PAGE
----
Here are examples of usage for the pymacs-autoload function:

(pymacs-autoload 'os-getenv "os" nil nil "sEnv name: ")
(pymacs-autoload 'posix-getenv "os" "posix-" nil
    '(list (read-string "Env name: ")))

The second example could be written more simply as in the first example. Moreover, both examples of an :var:INTERACTIVE argument are merely given here for illustration, as the real os-getenv function is not interactive.

Leo Liu, who contributed this feature, writes:

There is one corner case where pymacs-python-reference returns nil. This happens when a function is defined in using lisp("""[some lisp code]"""). The Ropemacs project does this. At the moment pymacs-autoload cannot autoload such functions, and one cannot write:

(pymacs-autoload 'ropemacs-mode "ropemacs" "rope-")

I wonder if pymacs-python-reference could return something — such as lisp maybe — for such cases.

4.2   Special Emacs Lisp variables

Users could alter the inner working of Pymacs through a few variables, these are all documented here. Except for pymacs-python-command and pymacs-load-path, which should be set before calling any Pymacs function, the value of these variables can be changed at any time.

4.2.1   pymacs-python-command

This variable is initialized with the Python executable that was used at installation time. It tells Emacs about the Python interpreter to launch far starting the Pymacs helper. The value of this variable may be overridden by setting the PYMACS_PYTHON environment variable, yet in practice, for newer versions of Pymacs, this is rarely needed.

While the Python part of Pymacs is pre-processed and yields different sources for Python 2 and Python 3 (among other possibilities), the Emacs part of Pymacs is mostly configured at run time for various Emacs versions, so the same Emacs source is likely to work unaltered, would it be for different versions of Emacs and for different versions of Python. So it makes sense, at least in some special circumstances, giving the capability of selecting a specific Python interpreter by programmatical means within Emacs.

4.2.2   pymacs-load-path

Users might want to use special directories for holding their Python modules, when these modules are meant to be used from Emacs. Best is to preset pymacs-load-path, nil by default, to a list of these directory names. (Tilde expansions and such occur automatically.)

Here is how it works. The first time Pymacs is needed from Emacs, a Pymacs helper is automatically started as an Emacs subprocess, and given as arguments all strings in the pymacs-load-path list. These arguments are added at the beginning of sys.path, or moved at the beginning if they were already on sys.path. So in practice, nothing is removed from sys.path.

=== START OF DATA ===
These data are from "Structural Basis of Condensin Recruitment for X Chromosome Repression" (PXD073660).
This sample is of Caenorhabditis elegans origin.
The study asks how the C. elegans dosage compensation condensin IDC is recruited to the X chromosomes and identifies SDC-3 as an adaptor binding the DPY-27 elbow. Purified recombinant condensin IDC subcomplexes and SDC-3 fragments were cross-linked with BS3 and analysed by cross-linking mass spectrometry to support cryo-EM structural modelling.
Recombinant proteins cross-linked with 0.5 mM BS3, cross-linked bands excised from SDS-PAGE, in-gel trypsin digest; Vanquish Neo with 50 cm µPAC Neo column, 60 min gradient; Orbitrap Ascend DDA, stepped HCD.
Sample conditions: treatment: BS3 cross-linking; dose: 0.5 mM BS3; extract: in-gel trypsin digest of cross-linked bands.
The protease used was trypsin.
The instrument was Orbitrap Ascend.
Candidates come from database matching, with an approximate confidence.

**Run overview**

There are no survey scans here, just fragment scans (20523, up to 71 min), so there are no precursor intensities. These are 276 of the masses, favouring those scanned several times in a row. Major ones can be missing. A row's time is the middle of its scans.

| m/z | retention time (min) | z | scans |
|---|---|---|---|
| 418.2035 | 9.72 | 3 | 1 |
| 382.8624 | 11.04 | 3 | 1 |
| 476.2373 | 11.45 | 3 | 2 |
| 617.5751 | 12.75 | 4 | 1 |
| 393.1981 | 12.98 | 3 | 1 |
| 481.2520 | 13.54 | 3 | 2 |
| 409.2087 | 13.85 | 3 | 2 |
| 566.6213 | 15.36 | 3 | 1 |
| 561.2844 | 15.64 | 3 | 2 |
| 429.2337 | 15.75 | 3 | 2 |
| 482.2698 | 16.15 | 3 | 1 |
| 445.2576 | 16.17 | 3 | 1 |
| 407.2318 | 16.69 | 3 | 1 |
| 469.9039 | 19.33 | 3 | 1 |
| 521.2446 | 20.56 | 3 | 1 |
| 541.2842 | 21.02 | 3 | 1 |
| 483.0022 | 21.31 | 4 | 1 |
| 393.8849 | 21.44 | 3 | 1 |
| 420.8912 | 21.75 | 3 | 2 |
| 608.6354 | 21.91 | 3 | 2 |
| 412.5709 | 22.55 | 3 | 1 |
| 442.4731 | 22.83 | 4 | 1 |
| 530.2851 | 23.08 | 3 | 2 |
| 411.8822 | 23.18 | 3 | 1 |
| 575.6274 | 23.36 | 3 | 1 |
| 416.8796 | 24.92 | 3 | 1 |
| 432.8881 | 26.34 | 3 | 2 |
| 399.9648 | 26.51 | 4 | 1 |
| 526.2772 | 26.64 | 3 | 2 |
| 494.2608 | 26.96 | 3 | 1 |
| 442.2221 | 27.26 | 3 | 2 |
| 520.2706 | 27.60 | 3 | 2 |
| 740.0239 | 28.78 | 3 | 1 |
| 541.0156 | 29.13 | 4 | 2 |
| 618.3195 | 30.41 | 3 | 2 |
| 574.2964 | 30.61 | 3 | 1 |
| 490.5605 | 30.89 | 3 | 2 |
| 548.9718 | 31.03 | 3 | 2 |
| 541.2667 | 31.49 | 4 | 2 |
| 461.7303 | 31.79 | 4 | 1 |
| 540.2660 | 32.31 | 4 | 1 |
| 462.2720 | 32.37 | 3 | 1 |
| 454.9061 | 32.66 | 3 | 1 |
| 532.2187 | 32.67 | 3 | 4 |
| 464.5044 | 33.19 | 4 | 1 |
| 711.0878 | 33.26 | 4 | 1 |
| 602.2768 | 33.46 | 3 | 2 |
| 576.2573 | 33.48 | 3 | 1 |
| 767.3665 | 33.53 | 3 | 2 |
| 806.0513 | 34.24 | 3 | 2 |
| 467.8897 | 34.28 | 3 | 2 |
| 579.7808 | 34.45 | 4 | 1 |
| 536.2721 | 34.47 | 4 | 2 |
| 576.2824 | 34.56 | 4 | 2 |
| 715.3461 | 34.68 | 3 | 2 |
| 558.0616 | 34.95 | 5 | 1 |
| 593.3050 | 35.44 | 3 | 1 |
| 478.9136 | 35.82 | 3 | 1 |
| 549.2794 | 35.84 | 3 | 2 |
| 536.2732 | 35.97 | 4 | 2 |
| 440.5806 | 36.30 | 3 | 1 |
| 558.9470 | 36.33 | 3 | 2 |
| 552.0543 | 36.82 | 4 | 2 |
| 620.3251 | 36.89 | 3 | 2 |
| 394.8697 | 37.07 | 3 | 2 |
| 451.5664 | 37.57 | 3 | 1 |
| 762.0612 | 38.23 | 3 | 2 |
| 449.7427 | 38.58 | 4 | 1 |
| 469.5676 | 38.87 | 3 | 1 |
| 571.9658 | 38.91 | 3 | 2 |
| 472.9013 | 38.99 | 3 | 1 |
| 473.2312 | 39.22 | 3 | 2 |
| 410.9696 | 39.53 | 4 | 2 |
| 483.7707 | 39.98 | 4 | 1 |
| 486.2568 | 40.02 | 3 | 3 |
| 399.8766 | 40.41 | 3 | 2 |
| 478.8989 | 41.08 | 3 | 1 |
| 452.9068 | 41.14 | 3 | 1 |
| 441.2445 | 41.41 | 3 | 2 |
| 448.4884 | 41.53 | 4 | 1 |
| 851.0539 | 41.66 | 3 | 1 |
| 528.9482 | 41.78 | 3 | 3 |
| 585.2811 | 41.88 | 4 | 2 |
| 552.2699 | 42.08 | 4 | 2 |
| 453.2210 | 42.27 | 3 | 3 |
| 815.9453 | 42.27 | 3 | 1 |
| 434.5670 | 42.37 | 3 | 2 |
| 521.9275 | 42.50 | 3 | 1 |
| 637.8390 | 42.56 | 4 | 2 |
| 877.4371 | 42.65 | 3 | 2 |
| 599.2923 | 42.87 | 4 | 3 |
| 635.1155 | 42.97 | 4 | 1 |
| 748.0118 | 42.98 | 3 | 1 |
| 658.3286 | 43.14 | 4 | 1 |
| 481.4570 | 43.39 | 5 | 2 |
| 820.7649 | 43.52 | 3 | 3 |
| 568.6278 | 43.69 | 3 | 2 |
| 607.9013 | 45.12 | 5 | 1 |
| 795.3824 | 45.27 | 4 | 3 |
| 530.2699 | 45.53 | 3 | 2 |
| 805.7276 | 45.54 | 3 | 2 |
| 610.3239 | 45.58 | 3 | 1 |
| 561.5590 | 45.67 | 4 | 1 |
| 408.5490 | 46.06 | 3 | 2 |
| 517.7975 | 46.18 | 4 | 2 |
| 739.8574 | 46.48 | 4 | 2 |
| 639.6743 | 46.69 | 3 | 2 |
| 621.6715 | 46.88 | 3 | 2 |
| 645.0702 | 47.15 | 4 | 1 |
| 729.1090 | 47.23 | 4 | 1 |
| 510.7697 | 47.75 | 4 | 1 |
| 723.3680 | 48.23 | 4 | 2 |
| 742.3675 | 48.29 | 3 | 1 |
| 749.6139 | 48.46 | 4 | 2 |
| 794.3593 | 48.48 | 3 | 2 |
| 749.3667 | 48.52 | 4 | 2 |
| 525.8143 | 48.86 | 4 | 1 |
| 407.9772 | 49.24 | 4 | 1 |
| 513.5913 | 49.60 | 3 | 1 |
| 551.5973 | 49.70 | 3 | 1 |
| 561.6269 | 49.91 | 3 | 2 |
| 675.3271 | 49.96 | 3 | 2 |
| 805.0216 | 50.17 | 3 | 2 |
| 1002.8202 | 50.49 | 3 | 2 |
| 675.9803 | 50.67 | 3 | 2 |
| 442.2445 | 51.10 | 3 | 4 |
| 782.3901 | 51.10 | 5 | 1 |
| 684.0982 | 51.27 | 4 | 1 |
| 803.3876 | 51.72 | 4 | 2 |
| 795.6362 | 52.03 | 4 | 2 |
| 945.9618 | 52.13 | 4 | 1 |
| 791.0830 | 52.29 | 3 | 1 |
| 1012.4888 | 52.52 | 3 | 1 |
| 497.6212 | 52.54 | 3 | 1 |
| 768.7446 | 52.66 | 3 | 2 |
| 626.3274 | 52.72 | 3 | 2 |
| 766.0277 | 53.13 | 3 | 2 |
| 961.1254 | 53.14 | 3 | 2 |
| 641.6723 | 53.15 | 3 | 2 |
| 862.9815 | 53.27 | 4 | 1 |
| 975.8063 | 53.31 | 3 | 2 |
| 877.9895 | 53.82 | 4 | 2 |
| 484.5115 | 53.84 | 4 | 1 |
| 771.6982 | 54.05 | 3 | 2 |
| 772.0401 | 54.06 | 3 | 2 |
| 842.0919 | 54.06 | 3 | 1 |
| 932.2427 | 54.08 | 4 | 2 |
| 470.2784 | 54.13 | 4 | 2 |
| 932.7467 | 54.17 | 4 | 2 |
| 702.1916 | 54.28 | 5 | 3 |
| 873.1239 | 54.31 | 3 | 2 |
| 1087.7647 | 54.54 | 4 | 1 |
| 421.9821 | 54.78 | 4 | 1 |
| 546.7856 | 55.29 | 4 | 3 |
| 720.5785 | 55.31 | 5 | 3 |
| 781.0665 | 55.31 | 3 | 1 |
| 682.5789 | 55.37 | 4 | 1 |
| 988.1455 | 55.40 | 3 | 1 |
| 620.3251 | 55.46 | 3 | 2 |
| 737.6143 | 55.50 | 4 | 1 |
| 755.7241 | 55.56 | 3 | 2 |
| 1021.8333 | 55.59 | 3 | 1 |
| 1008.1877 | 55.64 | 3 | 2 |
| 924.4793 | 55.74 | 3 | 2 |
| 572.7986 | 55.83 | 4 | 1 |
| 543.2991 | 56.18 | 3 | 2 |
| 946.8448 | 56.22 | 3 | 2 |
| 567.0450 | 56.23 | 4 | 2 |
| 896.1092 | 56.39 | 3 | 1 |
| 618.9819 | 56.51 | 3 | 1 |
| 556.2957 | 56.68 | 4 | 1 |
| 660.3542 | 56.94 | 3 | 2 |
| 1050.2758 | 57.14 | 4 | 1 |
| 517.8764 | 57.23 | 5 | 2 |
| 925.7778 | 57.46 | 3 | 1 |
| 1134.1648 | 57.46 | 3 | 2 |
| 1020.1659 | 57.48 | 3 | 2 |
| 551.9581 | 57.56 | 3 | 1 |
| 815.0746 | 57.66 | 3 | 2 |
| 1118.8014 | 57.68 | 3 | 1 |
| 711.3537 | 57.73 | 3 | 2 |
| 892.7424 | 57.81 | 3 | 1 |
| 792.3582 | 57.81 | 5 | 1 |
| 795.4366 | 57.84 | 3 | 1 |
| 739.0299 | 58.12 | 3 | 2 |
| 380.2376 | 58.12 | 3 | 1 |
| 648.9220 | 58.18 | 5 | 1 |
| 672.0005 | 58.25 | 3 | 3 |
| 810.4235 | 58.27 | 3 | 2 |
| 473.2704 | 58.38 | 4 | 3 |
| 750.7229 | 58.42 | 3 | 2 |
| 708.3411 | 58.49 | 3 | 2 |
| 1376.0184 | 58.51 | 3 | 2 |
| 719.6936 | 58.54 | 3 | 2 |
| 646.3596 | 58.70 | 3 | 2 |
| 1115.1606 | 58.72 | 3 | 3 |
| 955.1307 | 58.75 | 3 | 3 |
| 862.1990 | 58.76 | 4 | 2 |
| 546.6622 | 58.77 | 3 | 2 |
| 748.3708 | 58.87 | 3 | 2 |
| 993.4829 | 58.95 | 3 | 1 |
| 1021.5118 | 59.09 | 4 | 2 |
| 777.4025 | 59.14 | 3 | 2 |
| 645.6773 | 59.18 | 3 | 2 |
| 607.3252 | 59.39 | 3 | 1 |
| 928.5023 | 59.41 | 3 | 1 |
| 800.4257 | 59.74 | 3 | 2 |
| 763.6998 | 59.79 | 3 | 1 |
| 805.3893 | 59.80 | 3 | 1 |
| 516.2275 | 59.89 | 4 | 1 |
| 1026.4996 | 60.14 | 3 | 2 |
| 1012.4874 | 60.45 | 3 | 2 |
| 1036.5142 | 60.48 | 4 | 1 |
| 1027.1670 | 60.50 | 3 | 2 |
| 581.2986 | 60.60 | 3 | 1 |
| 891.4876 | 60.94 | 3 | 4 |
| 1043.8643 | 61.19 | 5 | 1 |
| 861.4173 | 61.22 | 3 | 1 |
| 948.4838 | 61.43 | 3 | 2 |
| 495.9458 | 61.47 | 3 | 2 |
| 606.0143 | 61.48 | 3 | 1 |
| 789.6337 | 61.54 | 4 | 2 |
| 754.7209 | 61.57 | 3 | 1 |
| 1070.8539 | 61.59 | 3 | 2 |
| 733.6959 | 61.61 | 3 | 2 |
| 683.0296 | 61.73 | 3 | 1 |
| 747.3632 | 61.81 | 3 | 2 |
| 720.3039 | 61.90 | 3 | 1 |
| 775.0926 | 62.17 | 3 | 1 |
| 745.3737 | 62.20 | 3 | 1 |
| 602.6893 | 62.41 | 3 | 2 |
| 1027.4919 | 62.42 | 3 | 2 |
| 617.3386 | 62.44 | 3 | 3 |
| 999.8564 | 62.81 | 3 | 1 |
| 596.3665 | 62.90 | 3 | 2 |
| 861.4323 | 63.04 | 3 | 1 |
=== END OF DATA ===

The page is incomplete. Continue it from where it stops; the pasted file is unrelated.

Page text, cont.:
4.2.3   pymacs-after-load-functions

The functions installed on this hook, if any, are run after loading a Python module. Each function is called with a single argument, which is the Python module name, as given as the first argument to pymacs-load.

This hook initially contains no functions.

4.2.4   pymacs-trace-transit

The *Pymacs* buffer, within Emacs, holds a trace of transactions between Emacs and Python. When pymacs-trace-transit is nil, the buffer only holds the last bi-directional transaction (a request and a reply). In this case, it gets erased before each and every transaction. If that variable is t, all transactions are kept. This could be useful for debugging, but the drawback is that this buffer could grow big over time, to the point of diminishing Emacs performance. As a compromise, that variable may also be a cons cell of integers (KEEP . LIMIT), in which case the buffer is reduced to approximately KEEP bytes whenever its size exceeds LIMIT bytes, by deleting an integral number of lines from its beginning. The default setting for pymacs-trace-transit is (5000 . 30000).

4.2.5   pymacs-forget-mutability

The default behaviour of Pymacs is to transmit Emacs Lisp objects to Python in such a way that they are fully modifiable from the Python side, would it mean triggering Emacs Lisp functions to act on them. When pymacs-forget-mutability is not nil, the behaviour is changed, and the flexibility is lost. Pymacs then tries to expand proper lists and vectors as full copies when transmitting them on the Python side. This variable, seen as a user setting, is best left to nil. It may be temporarily overridden within some functions, when deemed useful.